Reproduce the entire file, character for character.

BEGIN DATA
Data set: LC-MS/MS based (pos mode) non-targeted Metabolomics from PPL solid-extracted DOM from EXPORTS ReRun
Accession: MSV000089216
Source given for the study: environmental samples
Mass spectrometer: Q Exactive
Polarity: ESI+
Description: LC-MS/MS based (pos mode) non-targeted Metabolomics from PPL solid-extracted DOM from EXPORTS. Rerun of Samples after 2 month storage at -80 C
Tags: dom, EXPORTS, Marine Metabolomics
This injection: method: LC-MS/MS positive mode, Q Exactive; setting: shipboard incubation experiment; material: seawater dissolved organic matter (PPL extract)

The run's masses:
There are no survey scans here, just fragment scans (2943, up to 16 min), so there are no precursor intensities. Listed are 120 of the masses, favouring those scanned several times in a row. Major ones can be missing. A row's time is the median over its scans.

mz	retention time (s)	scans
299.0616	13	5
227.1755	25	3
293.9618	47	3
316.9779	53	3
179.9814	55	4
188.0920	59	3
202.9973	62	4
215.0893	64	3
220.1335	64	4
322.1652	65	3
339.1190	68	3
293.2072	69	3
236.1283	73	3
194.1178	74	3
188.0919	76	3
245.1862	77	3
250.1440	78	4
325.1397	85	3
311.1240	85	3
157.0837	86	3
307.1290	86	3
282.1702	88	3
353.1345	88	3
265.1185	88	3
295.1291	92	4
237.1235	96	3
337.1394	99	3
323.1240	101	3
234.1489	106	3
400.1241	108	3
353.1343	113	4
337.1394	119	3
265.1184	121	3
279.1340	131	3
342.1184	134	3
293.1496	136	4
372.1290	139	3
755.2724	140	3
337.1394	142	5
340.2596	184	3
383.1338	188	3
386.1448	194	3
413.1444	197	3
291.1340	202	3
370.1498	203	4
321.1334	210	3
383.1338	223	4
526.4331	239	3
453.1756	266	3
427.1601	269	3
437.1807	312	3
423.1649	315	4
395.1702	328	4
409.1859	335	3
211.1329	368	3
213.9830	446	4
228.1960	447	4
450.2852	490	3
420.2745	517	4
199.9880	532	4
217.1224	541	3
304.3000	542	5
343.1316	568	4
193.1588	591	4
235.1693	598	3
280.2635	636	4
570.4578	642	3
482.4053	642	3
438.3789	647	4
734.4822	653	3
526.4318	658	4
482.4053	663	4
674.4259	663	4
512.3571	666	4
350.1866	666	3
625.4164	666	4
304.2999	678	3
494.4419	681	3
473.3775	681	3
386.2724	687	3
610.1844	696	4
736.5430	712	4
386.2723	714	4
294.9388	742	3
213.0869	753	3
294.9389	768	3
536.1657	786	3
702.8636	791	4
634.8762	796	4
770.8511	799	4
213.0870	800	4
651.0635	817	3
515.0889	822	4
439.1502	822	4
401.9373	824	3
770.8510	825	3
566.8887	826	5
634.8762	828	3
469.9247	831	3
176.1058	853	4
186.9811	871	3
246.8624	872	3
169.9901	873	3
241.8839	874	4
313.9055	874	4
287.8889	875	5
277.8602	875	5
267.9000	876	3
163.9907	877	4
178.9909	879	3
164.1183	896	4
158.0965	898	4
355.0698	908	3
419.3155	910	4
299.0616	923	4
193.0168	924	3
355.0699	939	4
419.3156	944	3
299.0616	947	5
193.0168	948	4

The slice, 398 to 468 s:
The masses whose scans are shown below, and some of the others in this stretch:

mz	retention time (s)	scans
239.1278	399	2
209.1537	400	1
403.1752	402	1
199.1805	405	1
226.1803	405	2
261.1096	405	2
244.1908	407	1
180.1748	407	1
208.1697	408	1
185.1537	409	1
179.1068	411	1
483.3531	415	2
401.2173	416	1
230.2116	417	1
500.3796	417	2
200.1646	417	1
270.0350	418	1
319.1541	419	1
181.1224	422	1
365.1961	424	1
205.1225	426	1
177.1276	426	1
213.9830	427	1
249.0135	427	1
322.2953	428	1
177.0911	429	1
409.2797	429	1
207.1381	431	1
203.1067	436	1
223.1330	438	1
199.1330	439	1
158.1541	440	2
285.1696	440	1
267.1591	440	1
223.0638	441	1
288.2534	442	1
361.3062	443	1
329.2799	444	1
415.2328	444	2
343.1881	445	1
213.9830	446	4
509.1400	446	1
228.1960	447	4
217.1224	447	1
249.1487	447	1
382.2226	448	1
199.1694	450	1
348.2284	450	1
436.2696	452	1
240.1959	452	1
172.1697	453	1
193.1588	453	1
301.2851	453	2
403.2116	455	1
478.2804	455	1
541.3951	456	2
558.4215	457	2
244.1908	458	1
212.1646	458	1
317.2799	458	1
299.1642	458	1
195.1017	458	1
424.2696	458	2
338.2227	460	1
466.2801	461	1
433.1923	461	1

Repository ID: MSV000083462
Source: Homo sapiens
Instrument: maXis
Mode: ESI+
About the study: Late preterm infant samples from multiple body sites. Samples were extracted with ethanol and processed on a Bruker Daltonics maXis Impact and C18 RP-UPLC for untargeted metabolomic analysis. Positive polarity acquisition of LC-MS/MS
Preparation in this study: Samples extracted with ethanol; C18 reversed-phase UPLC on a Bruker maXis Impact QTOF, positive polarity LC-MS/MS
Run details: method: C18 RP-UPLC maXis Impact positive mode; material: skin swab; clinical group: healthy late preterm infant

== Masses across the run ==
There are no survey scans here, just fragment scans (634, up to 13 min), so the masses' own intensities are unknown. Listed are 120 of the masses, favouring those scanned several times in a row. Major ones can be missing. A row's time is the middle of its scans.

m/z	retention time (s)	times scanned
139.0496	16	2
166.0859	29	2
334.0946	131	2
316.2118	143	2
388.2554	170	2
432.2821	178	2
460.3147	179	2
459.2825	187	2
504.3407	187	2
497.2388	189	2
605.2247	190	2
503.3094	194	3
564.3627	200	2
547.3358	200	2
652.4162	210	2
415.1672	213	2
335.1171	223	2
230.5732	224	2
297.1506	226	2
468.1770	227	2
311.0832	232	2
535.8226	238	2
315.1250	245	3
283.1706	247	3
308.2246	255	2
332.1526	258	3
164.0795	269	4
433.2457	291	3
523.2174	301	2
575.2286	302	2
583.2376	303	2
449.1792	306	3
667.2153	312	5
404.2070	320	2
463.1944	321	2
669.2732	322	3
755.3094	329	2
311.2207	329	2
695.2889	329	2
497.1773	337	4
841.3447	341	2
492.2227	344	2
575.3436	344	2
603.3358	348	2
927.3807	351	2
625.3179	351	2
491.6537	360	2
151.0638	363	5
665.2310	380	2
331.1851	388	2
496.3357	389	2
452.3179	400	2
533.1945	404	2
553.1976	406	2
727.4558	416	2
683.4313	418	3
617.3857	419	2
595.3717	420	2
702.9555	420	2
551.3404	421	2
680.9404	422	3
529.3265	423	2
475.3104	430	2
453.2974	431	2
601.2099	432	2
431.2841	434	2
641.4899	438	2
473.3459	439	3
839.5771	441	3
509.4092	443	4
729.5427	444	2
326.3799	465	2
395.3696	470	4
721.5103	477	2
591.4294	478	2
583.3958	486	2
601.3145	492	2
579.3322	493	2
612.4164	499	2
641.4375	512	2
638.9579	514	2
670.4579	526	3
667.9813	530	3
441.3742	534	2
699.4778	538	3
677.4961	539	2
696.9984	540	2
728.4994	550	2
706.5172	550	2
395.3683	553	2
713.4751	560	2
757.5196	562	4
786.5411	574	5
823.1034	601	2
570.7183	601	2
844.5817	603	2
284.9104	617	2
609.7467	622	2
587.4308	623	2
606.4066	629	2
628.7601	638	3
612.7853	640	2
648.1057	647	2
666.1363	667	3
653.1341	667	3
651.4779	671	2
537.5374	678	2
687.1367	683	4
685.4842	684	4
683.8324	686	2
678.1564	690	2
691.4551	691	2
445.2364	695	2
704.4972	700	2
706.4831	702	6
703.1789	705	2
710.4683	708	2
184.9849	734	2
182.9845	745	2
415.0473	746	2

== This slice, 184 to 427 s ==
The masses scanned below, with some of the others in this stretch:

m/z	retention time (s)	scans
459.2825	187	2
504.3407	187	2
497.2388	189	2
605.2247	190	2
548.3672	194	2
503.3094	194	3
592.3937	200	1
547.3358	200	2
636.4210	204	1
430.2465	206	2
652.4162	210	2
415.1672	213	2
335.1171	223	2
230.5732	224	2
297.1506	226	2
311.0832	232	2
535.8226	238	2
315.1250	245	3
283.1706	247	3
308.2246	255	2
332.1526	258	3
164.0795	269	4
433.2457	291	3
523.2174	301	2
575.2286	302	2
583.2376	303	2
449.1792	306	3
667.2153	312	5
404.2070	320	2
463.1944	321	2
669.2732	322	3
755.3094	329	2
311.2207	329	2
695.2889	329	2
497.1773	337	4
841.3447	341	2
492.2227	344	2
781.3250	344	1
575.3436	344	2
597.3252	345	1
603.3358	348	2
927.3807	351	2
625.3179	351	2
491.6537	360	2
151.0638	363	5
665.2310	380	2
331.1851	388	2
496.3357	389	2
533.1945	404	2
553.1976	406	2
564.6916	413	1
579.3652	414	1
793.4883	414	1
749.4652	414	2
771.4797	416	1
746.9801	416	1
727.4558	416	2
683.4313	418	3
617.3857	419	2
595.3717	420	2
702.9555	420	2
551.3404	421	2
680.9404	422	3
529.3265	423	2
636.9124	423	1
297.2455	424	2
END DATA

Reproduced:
Data set: LC-MS/MS based (pos mode) non-targeted Metabolomics from PPL solid-extracted DOM from EXPORTS ReRun
Accession: MSV000089216
Source given for the study: environmental samples
Mass spectrometer: Q Exactive
Polarity: ESI+
Description: LC-MS/MS based (pos mode) non-targeted Metabolomics from PPL solid-extracted DOM from EXPORTS. Rerun of Samples after 2 month storage at -80 C
Tags: dom, EXPORTS, Marine Metabolomics
This injection: method: LC-MS/MS positive mode, Q Exactive; setting: shipboard incubation experiment; material: seawater dissolved organic matter (PPL extract)

The run's masses:
There are no survey scans here, just fragment scans (2943, up to 16 min), so there are no precursor intensities. Listed are 120 of the masses, favouring those scanned several times in a row. Major ones can be missing. A row's time is the median over its scans.

mz	retention time (s)	scans
299.0616	13	5
227.1755	25	3
293.9618	47	3
316.9779	53	3
179.9814	55	4
188.0920	59	3
202.9973	62	4
215.0893	64	3
220.1335	64	4
322.1652	65	3
339.1190	68	3
293.2072	69	3
236.1283	73	3
194.1178	74	3
188.0919	76	3
245.1862	77	3
250.1440	78	4
325.1397	85	3
311.1240	85	3
157.0837	86	3
307.1290	86	3
282.1702	88	3
353.1345	88	3
265.1185	88	3
295.1291	92	4
237.1235	96	3
337.1394	99	3
323.1240	101	3
234.1489	106	3
400.1241	108	3
353.1343	113	4
337.1394	119	3
265.1184	121	3
279.1340	131	3
342.1184	134	3
293.1496	136	4
372.1290	139	3
755.2724	140	3
337.1394	142	5
340.2596	184	3
383.1338	188	3
386.1448	194	3
413.1444	197	3
291.1340	202	3
370.1498	203	4
321.1334	210	3
383.1338	223	4
526.4331	239	3
453.1756	266	3
427.1601	269	3
437.1807	312	3
423.1649	315	4
395.1702	328	4
409.1859	335	3
211.1329	368	3
213.9830	446	4
228.1960	447	4
450.2852	490	3
420.2745	517	4
199.9880	532	4
217.1224	541	3
304.3000	542	5
343.1316	568	4
193.1588	591	4
235.1693	598	3
280.2635	636	4
570.4578	642	3
482.4053	642	3
438.3789	647	4
734.4822	653	3
526.4318	658	4
482.4053	663	4
674.4259	663	4
512.3571	666	4
350.1866	666	3
625.4164	666	4
304.2999	678	3
494.4419	681	3
473.3775	681	3
386.2724	687	3
610.1844	696	4
736.5430	712	4
386.2723	714	4
294.9388	742	3
213.0869	753	3
294.9389	768	3
536.1657	786	3
702.8636	791	4
634.8762	796	4
770.8511	799	4
213.0870	800	4
651.0635	817	3
515.0889	822	4
439.1502	822	4
401.9373	824	3
770.8510	825	3
566.8887	826	5
634.8762	828	3
469.9247	831	3
176.1058	853	4
186.9811	871	3
246.8624	872	3
169.9901	873	3
241.8839	874	4
313.9055	874	4
287.8889	875	5
277.8602	875	5
267.9000	876	3
163.9907	877	4
178.9909	879	3
164.1183	896	4
158.0965	898	4
355.0698	908	3
419.3155	910	4
299.0616	923	4
193.0168	924	3
355.0699	939	4
419.3156	944	3
299.0616	947	5
193.0168	948	4

The slice, 398 to 468 s:
The masses whose scans are shown below, and some of the others in this stretch:

mz	retention time (s)	scans
239.1278	399	2
209.1537	400	1
403.1752	402	1
199.1805	405	1
226.1803	405	2
261.1096	405	2
244.1908	407	1
180.1748	407	1
208.1697	408	1
185.1537	409	1
179.1068	411	1
483.3531	415	2
401.2173	416	1
230.2116	417	1
500.3796	417	2
200.1646	417	1
270.0350	418	1
319.1541	419	1
181.1224	422	1
365.1961	424	1
205.1225	426	1
177.1276	426	1
213.9830	427	1
249.0135	427	1
322.2953	428	1
177.0911	429	1
409.2797	429	1
207.1381	431	1
203.1067	436	1
223.1330	438	1
199.1330	439	1
158.1541	440	2
285.1696	440	1
267.1591	440	1
223.0638	441	1
288.2534	442	1
361.3062	443	1
329.2799	444	1
415.2328	444	2
343.1881	445	1
213.9830	446	4
509.1400	446	1
228.1960	447	4
217.1224	447	1
249.1487	447	1
382.2226	448	1
199.1694	450	1
348.2284	450	1
436.2696	452	1
240.1959	452	1
172.1697	453	1
193.1588	453	1
301.2851	453	2
403.2116	455	1
478.2804	455	1
541.3951	456	2
558.4215	457	2
244.1908	458	1
212.1646	458	1
317.2799	458	1
299.1642	458	1
195.1017	458	1
424.2696	458	2
338.2227	460	1
466.2801	461	1
433.1923	461	1

Repository ID: MSV000083462
Source: Homo sapiens
Instrument: maXis
Mode: ESI+
About the study: Late preterm infant samples from multiple body sites. Samples were extracted with ethanol and processed on a Bruker Daltonics maXis Impact and C18 RP-UPLC for untargeted metabolomic analysis. Positive polarity acquisition of LC-MS/MS
Preparation in this study: Samples extracted with ethanol; C18 reversed-phase UPLC on a Bruker maXis Impact QTOF, positive polarity LC-MS/MS
Run details: method: C18 RP-UPLC maXis Impact positive mode; material: skin swab; clinical group: healthy late preterm infant

== Masses across the run ==
There are no survey scans here, just fragment scans (634, up to 13 min), so the masses' own intensities are unknown. Listed are 120 of the masses, favouring those scanned several times in a row. Major ones can be missing. A row's time is the middle of its scans.

m/z	retention time (s)	times scanned
139.0496	16	2
166.0859	29	2
334.0946	131	2
316.2118	143	2
388.2554	170	2
432.2821	178	2
460.3147	179	2
459.2825	187	2
504.3407	187	2
497.2388	189	2
605.2247	190	2
503.3094	194	3
564.3627	200	2
547.3358	200	2
652.4162	210	2
415.1672	213	2
335.1171	223	2
230.5732	224	2
297.1506	226	2
468.1770	227	2
311.0832	232	2
535.8226	238	2
315.1250	245	3
283.1706	247	3
308.2246	255	2
332.1526	258	3
164.0795	269	4
433.2457	291	3
523.2174	301	2
575.2286	302	2
583.2376	303	2
449.1792	306	3
667.2153	312	5
404.2070	320	2
463.1944	321	2
669.2732	322	3
755.3094	329	2
311.2207	329	2
695.2889	329	2
497.1773	337	4
841.3447	341	2
492.2227	344	2
575.3436	344	2
603.3358	348	2
927.3807	351	2
625.3179	351	2
491.6537	360	2
151.0638	363	5
665.2310	380	2
331.1851	388	2
496.3357	389	2
452.3179	400	2
533.1945	404	2
553.1976	406	2
727.4558	416	2
683.4313	418	3
617.3857	419	2
595.3717	420	2
702.9555	420	2
551.3404	421	2
680.9404	422	3
529.3265	423	2
475.3104	430	2
453.2974	431	2
601.2099	432	2
431.2841	434	2
641.4899	438	2
473.3459	439	3
839.5771	441	3
509.4092	443	4
729.5427	444	2
326.3799	465	2
395.3696	470	4
721.5103	477	2
591.4294	478	2
583.3958	486	2
601.3145	492	2
579.3322	493	2
612.4164	499	2
641.4375	512	2
638.9579	514	2
670.4579	526	3
667.9813	530	3
441.3742	534	2
699.4778	538	3
677.4961	539	2
696.9984	540	2
728.4994	550	2
706.5172	550	2
395.3683	553	2
713.4751	560	2
757.5196	562	4
786.5411	574	5
823.1034	601	2
570.7183	601	2
844.5817	603	2
284.9104	617	2
609.7467	622	2
587.4308	623	2
606.4066	629	2
628.7601	638	3
612.7853	640	2
648.1057	647	2
666.1363	667	3
653.1341	667	3
651.4779	671	2
537.5374	678	2
687.1367	683	4
685.4842	684	4
683.8324	686	2
678.1564	690	2
691.4551	691	2
445.2364	695	2
704.4972	700	2
706.4831	702	6
703.1789	705	2
710.4683	708	2
184.9849	734	2
182.9845	745	2
415.0473	746	2

== This slice, 184 to 427 s ==
The masses scanned below, with some of the others in this stretch:

m/z	retention time (s)	scans
459.2825	187	2
504.3407	187	2
497.2388	189	2
605.2247	190	2
548.3672	194	2
503.3094	194	3
592.3937	200	1
547.3358	200	2
636.4210	204	1
430.2465	206	2
652.4162	210	2
415.1672	213	2
335.1171	223	2
230.5732	224	2
297.1506	226	2
311.0832	232	2
535.8226	238	2
315.1250	245	3
283.1706	247	3
308.2246	255	2
332.1526	258	3
164.0795	269	4
433.2457	291	3
523.2174	301	2
575.2286	302	2
583.2376	303	2
449.1792	306	3
667.2153	312	5
404.2070	320	2
463.1944	321	2
669.2732	322	3
755.3094	329	2
311.2207	329	2
695.2889	329	2
497.1773	337	4
841.3447	341	2
492.2227	344	2
781.3250	344	1
575.3436	344	2
597.3252	345	1
603.3358	348	2
927.3807	351	2
625.3179	351	2
491.6537	360	2
151.0638	363	5
665.2310	380	2
331.1851	388	2
496.3357	389	2
533.1945	404	2
553.1976	406	2
564.6916	413	1
579.3652	414	1
793.4883	414	1
749.4652	414	2
771.4797	416	1
746.9801	416	1
727.4558	416	2
683.4313	418	3
617.3857	419	2
595.3717	420	2
702.9555	420	2
551.3404	421	2
680.9404	422	3
529.3265	423	2
636.9124	423	1
297.2455	424	2